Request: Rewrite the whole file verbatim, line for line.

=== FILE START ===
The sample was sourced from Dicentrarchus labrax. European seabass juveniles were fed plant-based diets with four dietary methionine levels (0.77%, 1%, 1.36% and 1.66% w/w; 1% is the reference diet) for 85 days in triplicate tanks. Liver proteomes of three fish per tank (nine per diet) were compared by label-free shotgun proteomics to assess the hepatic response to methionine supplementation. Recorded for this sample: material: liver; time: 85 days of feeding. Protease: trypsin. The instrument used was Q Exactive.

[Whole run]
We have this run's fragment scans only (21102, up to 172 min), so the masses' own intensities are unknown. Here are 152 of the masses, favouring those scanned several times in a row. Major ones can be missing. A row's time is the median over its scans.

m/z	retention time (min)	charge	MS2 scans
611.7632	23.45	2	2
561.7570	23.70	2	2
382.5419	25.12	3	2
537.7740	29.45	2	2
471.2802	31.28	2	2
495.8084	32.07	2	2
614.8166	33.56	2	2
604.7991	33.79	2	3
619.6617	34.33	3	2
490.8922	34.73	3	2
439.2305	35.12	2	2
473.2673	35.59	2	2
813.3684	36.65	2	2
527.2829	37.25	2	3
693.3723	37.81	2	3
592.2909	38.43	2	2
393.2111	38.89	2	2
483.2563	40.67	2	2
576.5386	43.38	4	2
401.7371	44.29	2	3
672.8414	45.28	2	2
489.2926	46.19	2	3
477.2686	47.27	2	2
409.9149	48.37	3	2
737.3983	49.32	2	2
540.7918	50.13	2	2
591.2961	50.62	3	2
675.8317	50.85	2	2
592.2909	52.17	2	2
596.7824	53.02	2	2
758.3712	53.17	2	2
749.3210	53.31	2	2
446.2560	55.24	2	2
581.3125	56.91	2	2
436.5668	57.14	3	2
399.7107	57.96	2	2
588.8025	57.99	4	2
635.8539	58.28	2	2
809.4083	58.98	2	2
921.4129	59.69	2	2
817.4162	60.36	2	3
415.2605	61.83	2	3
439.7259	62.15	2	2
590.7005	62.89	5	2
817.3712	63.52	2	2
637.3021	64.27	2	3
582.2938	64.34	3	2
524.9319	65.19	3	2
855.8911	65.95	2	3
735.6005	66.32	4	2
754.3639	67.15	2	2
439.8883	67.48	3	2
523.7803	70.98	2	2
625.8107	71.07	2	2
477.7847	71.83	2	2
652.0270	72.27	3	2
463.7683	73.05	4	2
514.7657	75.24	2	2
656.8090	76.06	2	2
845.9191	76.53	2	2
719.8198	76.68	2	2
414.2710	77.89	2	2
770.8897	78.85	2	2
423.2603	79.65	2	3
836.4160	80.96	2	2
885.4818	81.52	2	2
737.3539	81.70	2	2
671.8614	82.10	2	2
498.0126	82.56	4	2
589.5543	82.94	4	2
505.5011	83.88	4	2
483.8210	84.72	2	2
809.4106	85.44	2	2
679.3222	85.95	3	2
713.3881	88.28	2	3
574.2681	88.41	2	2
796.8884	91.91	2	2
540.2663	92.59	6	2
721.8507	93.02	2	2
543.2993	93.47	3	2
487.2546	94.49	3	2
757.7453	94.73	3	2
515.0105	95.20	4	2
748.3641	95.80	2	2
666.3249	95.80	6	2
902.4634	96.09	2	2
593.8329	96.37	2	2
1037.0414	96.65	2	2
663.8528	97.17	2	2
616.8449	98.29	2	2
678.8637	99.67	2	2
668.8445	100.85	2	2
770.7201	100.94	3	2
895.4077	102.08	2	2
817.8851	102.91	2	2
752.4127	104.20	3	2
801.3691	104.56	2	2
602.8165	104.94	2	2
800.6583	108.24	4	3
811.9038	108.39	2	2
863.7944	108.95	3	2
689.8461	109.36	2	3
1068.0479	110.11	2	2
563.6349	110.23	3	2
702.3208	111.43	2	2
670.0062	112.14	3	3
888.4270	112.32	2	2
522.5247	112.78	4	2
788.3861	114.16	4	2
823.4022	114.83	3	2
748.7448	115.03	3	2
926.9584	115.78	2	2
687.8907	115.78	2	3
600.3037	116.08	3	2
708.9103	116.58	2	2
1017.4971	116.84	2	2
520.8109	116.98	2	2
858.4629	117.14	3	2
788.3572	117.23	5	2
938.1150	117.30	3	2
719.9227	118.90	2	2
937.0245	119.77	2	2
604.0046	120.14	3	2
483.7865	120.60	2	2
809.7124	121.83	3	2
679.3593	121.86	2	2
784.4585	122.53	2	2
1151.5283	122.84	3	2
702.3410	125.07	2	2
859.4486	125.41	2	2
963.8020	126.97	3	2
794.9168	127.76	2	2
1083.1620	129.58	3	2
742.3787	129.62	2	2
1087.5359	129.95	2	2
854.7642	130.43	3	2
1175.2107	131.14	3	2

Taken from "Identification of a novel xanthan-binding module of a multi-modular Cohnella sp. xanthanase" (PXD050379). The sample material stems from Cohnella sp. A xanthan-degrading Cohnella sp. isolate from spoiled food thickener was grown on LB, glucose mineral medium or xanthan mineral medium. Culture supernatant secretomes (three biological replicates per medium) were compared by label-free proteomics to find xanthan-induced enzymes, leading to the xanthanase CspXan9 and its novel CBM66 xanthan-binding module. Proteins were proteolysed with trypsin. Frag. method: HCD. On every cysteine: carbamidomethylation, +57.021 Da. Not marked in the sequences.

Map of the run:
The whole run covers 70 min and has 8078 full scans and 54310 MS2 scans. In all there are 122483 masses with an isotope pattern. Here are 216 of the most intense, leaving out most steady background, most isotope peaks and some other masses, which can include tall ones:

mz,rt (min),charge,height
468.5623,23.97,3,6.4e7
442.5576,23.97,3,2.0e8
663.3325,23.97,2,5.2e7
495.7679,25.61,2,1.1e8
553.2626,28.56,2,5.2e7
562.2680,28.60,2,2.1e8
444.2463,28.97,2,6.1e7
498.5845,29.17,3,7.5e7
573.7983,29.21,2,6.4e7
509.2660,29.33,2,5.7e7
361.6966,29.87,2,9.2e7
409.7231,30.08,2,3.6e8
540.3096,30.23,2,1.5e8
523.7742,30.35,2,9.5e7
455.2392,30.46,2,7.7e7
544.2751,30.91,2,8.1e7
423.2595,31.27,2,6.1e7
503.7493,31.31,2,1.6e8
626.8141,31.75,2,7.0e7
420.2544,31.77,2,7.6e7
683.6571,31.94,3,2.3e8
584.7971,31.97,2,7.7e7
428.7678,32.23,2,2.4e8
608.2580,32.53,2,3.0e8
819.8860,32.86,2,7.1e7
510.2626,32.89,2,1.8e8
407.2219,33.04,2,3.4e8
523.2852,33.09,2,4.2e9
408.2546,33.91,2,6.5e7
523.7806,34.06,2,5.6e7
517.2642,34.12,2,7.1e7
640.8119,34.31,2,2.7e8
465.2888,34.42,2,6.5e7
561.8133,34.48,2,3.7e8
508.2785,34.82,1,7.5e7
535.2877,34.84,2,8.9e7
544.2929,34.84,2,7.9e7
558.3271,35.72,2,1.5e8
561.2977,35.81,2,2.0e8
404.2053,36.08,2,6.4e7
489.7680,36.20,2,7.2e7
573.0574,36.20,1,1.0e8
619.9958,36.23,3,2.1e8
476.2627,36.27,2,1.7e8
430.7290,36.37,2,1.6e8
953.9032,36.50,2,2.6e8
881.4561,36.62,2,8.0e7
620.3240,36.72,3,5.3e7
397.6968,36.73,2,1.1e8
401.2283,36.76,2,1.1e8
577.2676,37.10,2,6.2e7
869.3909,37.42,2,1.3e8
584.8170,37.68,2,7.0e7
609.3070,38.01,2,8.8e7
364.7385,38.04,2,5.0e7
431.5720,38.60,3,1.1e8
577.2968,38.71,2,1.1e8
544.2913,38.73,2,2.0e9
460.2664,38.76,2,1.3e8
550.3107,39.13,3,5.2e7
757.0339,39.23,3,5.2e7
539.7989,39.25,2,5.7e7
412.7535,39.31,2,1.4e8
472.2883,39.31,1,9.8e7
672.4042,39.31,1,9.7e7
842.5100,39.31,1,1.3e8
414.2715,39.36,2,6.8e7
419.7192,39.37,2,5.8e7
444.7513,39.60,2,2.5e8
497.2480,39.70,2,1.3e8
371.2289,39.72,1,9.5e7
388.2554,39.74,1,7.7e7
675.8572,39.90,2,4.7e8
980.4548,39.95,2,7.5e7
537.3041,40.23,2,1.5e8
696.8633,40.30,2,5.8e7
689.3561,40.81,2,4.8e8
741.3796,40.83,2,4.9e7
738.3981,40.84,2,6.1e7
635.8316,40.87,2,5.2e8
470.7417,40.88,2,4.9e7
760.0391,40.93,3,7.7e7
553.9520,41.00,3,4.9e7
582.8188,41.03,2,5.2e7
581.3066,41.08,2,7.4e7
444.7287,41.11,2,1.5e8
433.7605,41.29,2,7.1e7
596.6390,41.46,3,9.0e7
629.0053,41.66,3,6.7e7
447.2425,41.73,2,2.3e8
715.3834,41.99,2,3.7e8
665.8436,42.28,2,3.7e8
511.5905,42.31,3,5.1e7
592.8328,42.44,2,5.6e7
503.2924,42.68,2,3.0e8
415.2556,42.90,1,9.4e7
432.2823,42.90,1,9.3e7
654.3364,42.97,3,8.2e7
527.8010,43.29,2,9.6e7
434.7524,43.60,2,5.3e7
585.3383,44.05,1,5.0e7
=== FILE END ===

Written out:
The sample was sourced from Dicentrarchus labrax. European seabass juveniles were fed plant-based diets with four dietary methionine levels (0.77%, 1%, 1.36% and 1.66% w/w; 1% is the reference diet) for 85 days in triplicate tanks. Liver proteomes of three fish per tank (nine per diet) were compared by label-free shotgun proteomics to assess the hepatic response to methionine supplementation. Recorded for this sample: material: liver; time: 85 days of feeding. Protease: trypsin. The instrument used was Q Exactive.

[Whole run]
We have this run's fragment scans only (21102, up to 172 min), so the masses' own intensities are unknown. Here are 152 of the masses, favouring those scanned several times in a row. Major ones can be missing. A row's time is the median over its scans.

m/z	retention time (min)	charge	MS2 scans
611.7632	23.45	2	2
561.7570	23.70	2	2
382.5419	25.12	3	2
537.7740	29.45	2	2
471.2802	31.28	2	2
495.8084	32.07	2	2
614.8166	33.56	2	2
604.7991	33.79	2	3
619.6617	34.33	3	2
490.8922	34.73	3	2
439.2305	35.12	2	2
473.2673	35.59	2	2
813.3684	36.65	2	2
527.2829	37.25	2	3
693.3723	37.81	2	3
592.2909	38.43	2	2
393.2111	38.89	2	2
483.2563	40.67	2	2
576.5386	43.38	4	2
401.7371	44.29	2	3
672.8414	45.28	2	2
489.2926	46.19	2	3
477.2686	47.27	2	2
409.9149	48.37	3	2
737.3983	49.32	2	2
540.7918	50.13	2	2
591.2961	50.62	3	2
675.8317	50.85	2	2
592.2909	52.17	2	2
596.7824	53.02	2	2
758.3712	53.17	2	2
749.3210	53.31	2	2
446.2560	55.24	2	2
581.3125	56.91	2	2
436.5668	57.14	3	2
399.7107	57.96	2	2
588.8025	57.99	4	2
635.8539	58.28	2	2
809.4083	58.98	2	2
921.4129	59.69	2	2
817.4162	60.36	2	3
415.2605	61.83	2	3
439.7259	62.15	2	2
590.7005	62.89	5	2
817.3712	63.52	2	2
637.3021	64.27	2	3
582.2938	64.34	3	2
524.9319	65.19	3	2
855.8911	65.95	2	3
735.6005	66.32	4	2
754.3639	67.15	2	2
439.8883	67.48	3	2
523.7803	70.98	2	2
625.8107	71.07	2	2
477.7847	71.83	2	2
652.0270	72.27	3	2
463.7683	73.05	4	2
514.7657	75.24	2	2
656.8090	76.06	2	2
845.9191	76.53	2	2
719.8198	76.68	2	2
414.2710	77.89	2	2
770.8897	78.85	2	2
423.2603	79.65	2	3
836.4160	80.96	2	2
885.4818	81.52	2	2
737.3539	81.70	2	2
671.8614	82.10	2	2
498.0126	82.56	4	2
589.5543	82.94	4	2
505.5011	83.88	4	2
483.8210	84.72	2	2
809.4106	85.44	2	2
679.3222	85.95	3	2
713.3881	88.28	2	3
574.2681	88.41	2	2
796.8884	91.91	2	2
540.2663	92.59	6	2
721.8507	93.02	2	2
543.2993	93.47	3	2
487.2546	94.49	3	2
757.7453	94.73	3	2
515.0105	95.20	4	2
748.3641	95.80	2	2
666.3249	95.80	6	2
902.4634	96.09	2	2
593.8329	96.37	2	2
1037.0414	96.65	2	2
663.8528	97.17	2	2
616.8449	98.29	2	2
678.8637	99.67	2	2
668.8445	100.85	2	2
770.7201	100.94	3	2
895.4077	102.08	2	2
817.8851	102.91	2	2
752.4127	104.20	3	2
801.3691	104.56	2	2
602.8165	104.94	2	2
800.6583	108.24	4	3
811.9038	108.39	2	2
863.7944	108.95	3	2
689.8461	109.36	2	3
1068.0479	110.11	2	2
563.6349	110.23	3	2
702.3208	111.43	2	2
670.0062	112.14	3	3
888.4270	112.32	2	2
522.5247	112.78	4	2
788.3861	114.16	4	2
823.4022	114.83	3	2
748.7448	115.03	3	2
926.9584	115.78	2	2
687.8907	115.78	2	3
600.3037	116.08	3	2
708.9103	116.58	2	2
1017.4971	116.84	2	2
520.8109	116.98	2	2
858.4629	117.14	3	2
788.3572	117.23	5	2
938.1150	117.30	3	2
719.9227	118.90	2	2
937.0245	119.77	2	2
604.0046	120.14	3	2
483.7865	120.60	2	2
809.7124	121.83	3	2
679.3593	121.86	2	2
784.4585	122.53	2	2
1151.5283	122.84	3	2
702.3410	125.07	2	2
859.4486	125.41	2	2
963.8020	126.97	3	2
794.9168	127.76	2	2
1083.1620	129.58	3	2
742.3787	129.62	2	2
1087.5359	129.95	2	2
854.7642	130.43	3	2
1175.2107	131.14	3	2

Taken from "Identification of a novel xanthan-binding module of a multi-modular Cohnella sp. xanthanase" (PXD050379). The sample material stems from Cohnella sp. A xanthan-degrading Cohnella sp. isolate from spoiled food thickener was grown on LB, glucose mineral medium or xanthan mineral medium. Culture supernatant secretomes (three biological replicates per medium) were compared by label-free proteomics to find xanthan-induced enzymes, leading to the xanthanase CspXan9 and its novel CBM66 xanthan-binding module. Proteins were proteolysed with trypsin. Frag. method: HCD. On every cysteine: carbamidomethylation, +57.021 Da. Not marked in the sequences.

Map of the run:
The whole run covers 70 min and has 8078 full scans and 54310 MS2 scans. In all there are 122483 masses with an isotope pattern. Here are 216 of the most intense, leaving out most steady background, most isotope peaks and some other masses, which can include tall ones:

mz,rt (min),charge,height
468.5623,23.97,3,6.4e7
442.5576,23.97,3,2.0e8
663.3325,23.97,2,5.2e7
495.7679,25.61,2,1.1e8
553.2626,28.56,2,5.2e7
562.2680,28.60,2,2.1e8
444.2463,28.97,2,6.1e7
498.5845,29.17,3,7.5e7
573.7983,29.21,2,6.4e7
509.2660,29.33,2,5.7e7
361.6966,29.87,2,9.2e7
409.7231,30.08,2,3.6e8
540.3096,30.23,2,1.5e8
523.7742,30.35,2,9.5e7
455.2392,30.46,2,7.7e7
544.2751,30.91,2,8.1e7
423.2595,31.27,2,6.1e7
503.7493,31.31,2,1.6e8
626.8141,31.75,2,7.0e7
420.2544,31.77,2,7.6e7
683.6571,31.94,3,2.3e8
584.7971,31.97,2,7.7e7
428.7678,32.23,2,2.4e8
608.2580,32.53,2,3.0e8
819.8860,32.86,2,7.1e7
510.2626,32.89,2,1.8e8
407.2219,33.04,2,3.4e8
523.2852,33.09,2,4.2e9
408.2546,33.91,2,6.5e7
523.7806,34.06,2,5.6e7
517.2642,34.12,2,7.1e7
640.8119,34.31,2,2.7e8
465.2888,34.42,2,6.5e7
561.8133,34.48,2,3.7e8
508.2785,34.82,1,7.5e7
535.2877,34.84,2,8.9e7
544.2929,34.84,2,7.9e7
558.3271,35.72,2,1.5e8
561.2977,35.81,2,2.0e8
404.2053,36.08,2,6.4e7
489.7680,36.20,2,7.2e7
573.0574,36.20,1,1.0e8
619.9958,36.23,3,2.1e8
476.2627,36.27,2,1.7e8
430.7290,36.37,2,1.6e8
953.9032,36.50,2,2.6e8
881.4561,36.62,2,8.0e7
620.3240,36.72,3,5.3e7
397.6968,36.73,2,1.1e8
401.2283,36.76,2,1.1e8
577.2676,37.10,2,6.2e7
869.3909,37.42,2,1.3e8
584.8170,37.68,2,7.0e7
609.3070,38.01,2,8.8e7
364.7385,38.04,2,5.0e7
431.5720,38.60,3,1.1e8
577.2968,38.71,2,1.1e8
544.2913,38.73,2,2.0e9
460.2664,38.76,2,1.3e8
550.3107,39.13,3,5.2e7
757.0339,39.23,3,5.2e7
539.7989,39.25,2,5.7e7
412.7535,39.31,2,1.4e8
472.2883,39.31,1,9.8e7
672.4042,39.31,1,9.7e7
842.5100,39.31,1,1.3e8
414.2715,39.36,2,6.8e7
419.7192,39.37,2,5.8e7
444.7513,39.60,2,2.5e8
497.2480,39.70,2,1.3e8
371.2289,39.72,1,9.5e7
388.2554,39.74,1,7.7e7
675.8572,39.90,2,4.7e8
980.4548,39.95,2,7.5e7
537.3041,40.23,2,1.5e8
696.8633,40.30,2,5.8e7
689.3561,40.81,2,4.8e8
741.3796,40.83,2,4.9e7
738.3981,40.84,2,6.1e7
635.8316,40.87,2,5.2e8
470.7417,40.88,2,4.9e7
760.0391,40.93,3,7.7e7
553.9520,41.00,3,4.9e7
582.8188,41.03,2,5.2e7
581.3066,41.08,2,7.4e7
444.7287,41.11,2,1.5e8
433.7605,41.29,2,7.1e7
596.6390,41.46,3,9.0e7
629.0053,41.66,3,6.7e7
447.2425,41.73,2,2.3e8
715.3834,41.99,2,3.7e8
665.8436,42.28,2,3.7e8
511.5905,42.31,3,5.1e7
592.8328,42.44,2,5.6e7
503.2924,42.68,2,3.0e8
415.2556,42.90,1,9.4e7
432.2823,42.90,1,9.3e7
654.3364,42.97,3,8.2e7
527.8010,43.29,2,9.6e7
434.7524,43.60,2,5.3e7
585.3383,44.05,1,5.0e7